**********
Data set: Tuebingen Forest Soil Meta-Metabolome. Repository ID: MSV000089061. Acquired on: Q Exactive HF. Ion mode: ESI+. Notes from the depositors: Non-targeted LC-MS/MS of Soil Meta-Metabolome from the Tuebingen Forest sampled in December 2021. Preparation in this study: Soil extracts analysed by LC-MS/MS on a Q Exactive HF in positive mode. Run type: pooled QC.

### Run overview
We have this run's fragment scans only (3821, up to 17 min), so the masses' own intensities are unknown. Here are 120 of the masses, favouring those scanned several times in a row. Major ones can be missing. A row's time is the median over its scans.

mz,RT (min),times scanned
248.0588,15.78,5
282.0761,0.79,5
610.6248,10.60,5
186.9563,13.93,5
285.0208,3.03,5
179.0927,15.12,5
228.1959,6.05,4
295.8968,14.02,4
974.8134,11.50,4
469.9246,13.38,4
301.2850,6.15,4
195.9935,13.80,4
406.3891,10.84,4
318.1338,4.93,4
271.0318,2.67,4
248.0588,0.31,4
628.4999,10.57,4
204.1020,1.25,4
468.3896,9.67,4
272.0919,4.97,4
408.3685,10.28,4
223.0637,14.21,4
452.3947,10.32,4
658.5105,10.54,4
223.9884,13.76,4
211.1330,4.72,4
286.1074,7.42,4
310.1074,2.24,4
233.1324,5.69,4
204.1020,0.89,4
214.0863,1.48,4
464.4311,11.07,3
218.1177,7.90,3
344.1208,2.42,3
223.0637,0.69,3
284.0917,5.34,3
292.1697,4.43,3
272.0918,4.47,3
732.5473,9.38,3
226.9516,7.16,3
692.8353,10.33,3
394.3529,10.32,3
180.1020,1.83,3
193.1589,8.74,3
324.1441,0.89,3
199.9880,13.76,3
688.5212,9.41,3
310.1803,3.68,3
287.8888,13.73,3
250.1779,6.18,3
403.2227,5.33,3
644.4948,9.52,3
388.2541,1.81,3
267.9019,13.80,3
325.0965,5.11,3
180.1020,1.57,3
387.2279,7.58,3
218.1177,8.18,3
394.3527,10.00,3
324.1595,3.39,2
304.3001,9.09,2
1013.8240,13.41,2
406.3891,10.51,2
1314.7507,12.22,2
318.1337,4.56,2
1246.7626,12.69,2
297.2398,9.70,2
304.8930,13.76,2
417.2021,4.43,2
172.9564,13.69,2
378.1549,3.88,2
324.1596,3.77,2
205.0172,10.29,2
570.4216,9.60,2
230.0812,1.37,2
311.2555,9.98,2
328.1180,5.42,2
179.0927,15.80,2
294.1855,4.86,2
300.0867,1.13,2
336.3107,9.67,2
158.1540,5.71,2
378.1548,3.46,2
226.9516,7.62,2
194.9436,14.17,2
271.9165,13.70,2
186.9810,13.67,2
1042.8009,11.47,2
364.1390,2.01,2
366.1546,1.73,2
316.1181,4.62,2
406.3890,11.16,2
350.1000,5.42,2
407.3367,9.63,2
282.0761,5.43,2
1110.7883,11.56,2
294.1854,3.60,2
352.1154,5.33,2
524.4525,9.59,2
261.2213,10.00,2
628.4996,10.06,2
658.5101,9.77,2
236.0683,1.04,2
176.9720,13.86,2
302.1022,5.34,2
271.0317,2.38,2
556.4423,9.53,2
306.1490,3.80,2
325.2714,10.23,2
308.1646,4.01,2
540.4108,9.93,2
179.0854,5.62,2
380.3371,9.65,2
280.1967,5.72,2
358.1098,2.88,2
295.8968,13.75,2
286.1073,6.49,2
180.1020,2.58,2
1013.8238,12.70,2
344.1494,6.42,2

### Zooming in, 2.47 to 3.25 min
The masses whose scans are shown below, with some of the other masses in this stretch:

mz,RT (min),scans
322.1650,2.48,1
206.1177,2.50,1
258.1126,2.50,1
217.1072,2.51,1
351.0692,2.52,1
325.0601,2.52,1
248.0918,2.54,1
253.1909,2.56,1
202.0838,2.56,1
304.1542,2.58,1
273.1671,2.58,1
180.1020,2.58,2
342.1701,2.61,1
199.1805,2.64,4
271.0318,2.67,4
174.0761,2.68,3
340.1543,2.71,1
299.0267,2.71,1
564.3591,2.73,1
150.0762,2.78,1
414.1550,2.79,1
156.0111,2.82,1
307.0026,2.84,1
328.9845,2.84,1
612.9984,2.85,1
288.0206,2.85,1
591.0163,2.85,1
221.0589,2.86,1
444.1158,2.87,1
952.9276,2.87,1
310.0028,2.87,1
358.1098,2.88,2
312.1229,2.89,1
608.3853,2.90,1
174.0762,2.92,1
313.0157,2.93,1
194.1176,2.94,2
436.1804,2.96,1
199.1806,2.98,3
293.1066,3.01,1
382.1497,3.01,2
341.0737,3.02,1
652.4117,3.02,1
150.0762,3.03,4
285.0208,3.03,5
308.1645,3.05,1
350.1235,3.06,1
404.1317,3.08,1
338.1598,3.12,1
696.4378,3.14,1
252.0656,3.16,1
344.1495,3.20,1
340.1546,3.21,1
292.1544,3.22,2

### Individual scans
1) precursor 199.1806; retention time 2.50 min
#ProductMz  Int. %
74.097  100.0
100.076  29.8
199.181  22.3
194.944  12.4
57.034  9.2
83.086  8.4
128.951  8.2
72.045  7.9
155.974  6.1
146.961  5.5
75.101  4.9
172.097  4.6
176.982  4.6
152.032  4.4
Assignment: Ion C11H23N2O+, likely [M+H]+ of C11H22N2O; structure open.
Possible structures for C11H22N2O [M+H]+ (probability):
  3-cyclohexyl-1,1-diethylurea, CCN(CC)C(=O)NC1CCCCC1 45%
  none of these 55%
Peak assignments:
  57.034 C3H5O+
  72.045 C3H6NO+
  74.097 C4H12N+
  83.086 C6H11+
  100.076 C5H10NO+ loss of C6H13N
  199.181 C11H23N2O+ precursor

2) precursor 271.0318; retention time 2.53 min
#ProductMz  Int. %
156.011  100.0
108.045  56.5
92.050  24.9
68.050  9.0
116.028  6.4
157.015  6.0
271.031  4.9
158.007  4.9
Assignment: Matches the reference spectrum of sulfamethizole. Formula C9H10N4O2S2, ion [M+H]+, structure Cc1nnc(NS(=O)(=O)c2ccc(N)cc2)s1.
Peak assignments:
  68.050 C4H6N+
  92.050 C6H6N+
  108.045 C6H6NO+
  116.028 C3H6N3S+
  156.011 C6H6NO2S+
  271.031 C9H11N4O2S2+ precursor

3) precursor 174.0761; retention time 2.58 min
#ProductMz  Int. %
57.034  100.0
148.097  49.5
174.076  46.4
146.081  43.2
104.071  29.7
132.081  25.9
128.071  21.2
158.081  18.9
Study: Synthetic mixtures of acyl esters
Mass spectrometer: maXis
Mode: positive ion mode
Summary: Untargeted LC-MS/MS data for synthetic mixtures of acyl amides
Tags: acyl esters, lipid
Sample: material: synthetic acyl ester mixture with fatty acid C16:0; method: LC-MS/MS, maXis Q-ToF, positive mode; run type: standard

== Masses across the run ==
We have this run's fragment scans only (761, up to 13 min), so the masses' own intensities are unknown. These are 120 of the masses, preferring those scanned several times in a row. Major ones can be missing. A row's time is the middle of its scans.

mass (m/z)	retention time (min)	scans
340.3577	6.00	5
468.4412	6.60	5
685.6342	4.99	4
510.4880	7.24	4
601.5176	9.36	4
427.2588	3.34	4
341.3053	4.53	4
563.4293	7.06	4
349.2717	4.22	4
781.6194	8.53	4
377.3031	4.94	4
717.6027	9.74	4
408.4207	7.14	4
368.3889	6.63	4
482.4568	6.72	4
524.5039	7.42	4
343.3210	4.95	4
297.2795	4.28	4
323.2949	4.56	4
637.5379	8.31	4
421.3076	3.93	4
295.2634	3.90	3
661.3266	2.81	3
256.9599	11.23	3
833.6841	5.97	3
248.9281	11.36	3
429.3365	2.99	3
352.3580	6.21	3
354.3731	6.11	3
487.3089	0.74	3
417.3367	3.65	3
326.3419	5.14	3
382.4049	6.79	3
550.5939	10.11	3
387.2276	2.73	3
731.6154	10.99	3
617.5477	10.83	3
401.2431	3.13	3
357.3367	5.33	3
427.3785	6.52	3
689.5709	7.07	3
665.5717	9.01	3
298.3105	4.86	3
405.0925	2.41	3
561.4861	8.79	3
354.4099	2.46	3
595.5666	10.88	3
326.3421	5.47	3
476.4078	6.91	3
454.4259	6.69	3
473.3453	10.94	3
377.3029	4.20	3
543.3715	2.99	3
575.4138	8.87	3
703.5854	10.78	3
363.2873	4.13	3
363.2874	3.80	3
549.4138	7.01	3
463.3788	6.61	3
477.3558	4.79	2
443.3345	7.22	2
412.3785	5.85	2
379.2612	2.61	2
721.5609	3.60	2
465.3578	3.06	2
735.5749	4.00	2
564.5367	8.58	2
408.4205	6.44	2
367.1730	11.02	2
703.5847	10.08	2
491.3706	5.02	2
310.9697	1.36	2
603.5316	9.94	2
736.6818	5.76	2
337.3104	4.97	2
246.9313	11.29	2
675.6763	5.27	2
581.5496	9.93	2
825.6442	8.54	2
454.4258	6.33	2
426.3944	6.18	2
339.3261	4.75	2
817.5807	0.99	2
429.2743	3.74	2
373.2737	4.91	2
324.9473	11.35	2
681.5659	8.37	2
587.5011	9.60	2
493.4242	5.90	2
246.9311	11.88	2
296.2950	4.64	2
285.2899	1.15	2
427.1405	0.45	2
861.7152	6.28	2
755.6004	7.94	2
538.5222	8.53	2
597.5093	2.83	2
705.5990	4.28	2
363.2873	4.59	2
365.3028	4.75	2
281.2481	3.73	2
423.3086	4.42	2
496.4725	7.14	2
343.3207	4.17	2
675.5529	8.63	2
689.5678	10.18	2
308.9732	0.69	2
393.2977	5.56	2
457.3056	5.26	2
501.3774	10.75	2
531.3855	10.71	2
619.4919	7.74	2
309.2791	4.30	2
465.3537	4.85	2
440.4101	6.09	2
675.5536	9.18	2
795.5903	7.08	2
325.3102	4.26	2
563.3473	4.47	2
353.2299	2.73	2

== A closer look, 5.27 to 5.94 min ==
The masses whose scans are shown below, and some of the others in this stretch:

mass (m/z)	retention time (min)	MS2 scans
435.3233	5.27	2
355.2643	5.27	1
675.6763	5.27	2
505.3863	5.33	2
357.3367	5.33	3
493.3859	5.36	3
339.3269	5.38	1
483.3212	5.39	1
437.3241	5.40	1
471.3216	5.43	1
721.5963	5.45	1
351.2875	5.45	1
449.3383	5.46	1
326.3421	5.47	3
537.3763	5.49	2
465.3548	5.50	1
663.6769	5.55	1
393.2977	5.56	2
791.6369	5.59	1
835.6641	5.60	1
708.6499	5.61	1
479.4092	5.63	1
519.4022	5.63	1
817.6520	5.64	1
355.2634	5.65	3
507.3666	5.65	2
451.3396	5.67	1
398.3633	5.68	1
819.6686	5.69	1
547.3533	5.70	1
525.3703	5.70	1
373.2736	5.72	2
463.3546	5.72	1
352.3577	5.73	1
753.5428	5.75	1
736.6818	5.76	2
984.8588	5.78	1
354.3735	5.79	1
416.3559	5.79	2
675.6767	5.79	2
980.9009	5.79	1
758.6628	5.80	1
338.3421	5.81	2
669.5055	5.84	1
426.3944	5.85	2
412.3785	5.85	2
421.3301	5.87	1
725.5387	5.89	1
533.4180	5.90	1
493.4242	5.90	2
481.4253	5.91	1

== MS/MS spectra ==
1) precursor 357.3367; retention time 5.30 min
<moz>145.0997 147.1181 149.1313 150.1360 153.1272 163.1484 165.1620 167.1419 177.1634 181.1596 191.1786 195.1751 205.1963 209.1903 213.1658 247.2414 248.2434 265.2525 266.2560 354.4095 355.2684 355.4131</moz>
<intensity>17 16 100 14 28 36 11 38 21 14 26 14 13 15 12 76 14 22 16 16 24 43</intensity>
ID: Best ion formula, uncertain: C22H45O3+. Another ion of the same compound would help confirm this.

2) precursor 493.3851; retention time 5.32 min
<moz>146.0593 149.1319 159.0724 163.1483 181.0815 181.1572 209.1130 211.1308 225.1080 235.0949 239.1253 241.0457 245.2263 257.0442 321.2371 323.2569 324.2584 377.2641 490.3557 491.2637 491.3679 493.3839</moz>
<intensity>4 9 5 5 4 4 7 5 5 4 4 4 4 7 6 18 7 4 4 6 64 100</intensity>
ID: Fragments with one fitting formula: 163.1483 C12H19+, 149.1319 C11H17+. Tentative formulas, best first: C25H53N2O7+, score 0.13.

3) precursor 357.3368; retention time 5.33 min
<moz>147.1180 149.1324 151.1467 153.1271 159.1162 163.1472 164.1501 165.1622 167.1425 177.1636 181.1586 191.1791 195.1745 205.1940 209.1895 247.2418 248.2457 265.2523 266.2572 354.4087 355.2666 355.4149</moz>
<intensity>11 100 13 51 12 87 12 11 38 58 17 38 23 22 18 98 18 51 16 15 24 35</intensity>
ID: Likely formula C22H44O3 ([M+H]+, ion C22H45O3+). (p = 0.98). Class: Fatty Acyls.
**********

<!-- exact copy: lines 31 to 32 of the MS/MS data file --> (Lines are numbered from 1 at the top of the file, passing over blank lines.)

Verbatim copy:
286.1074,7.42,4
310.1074,2.24,4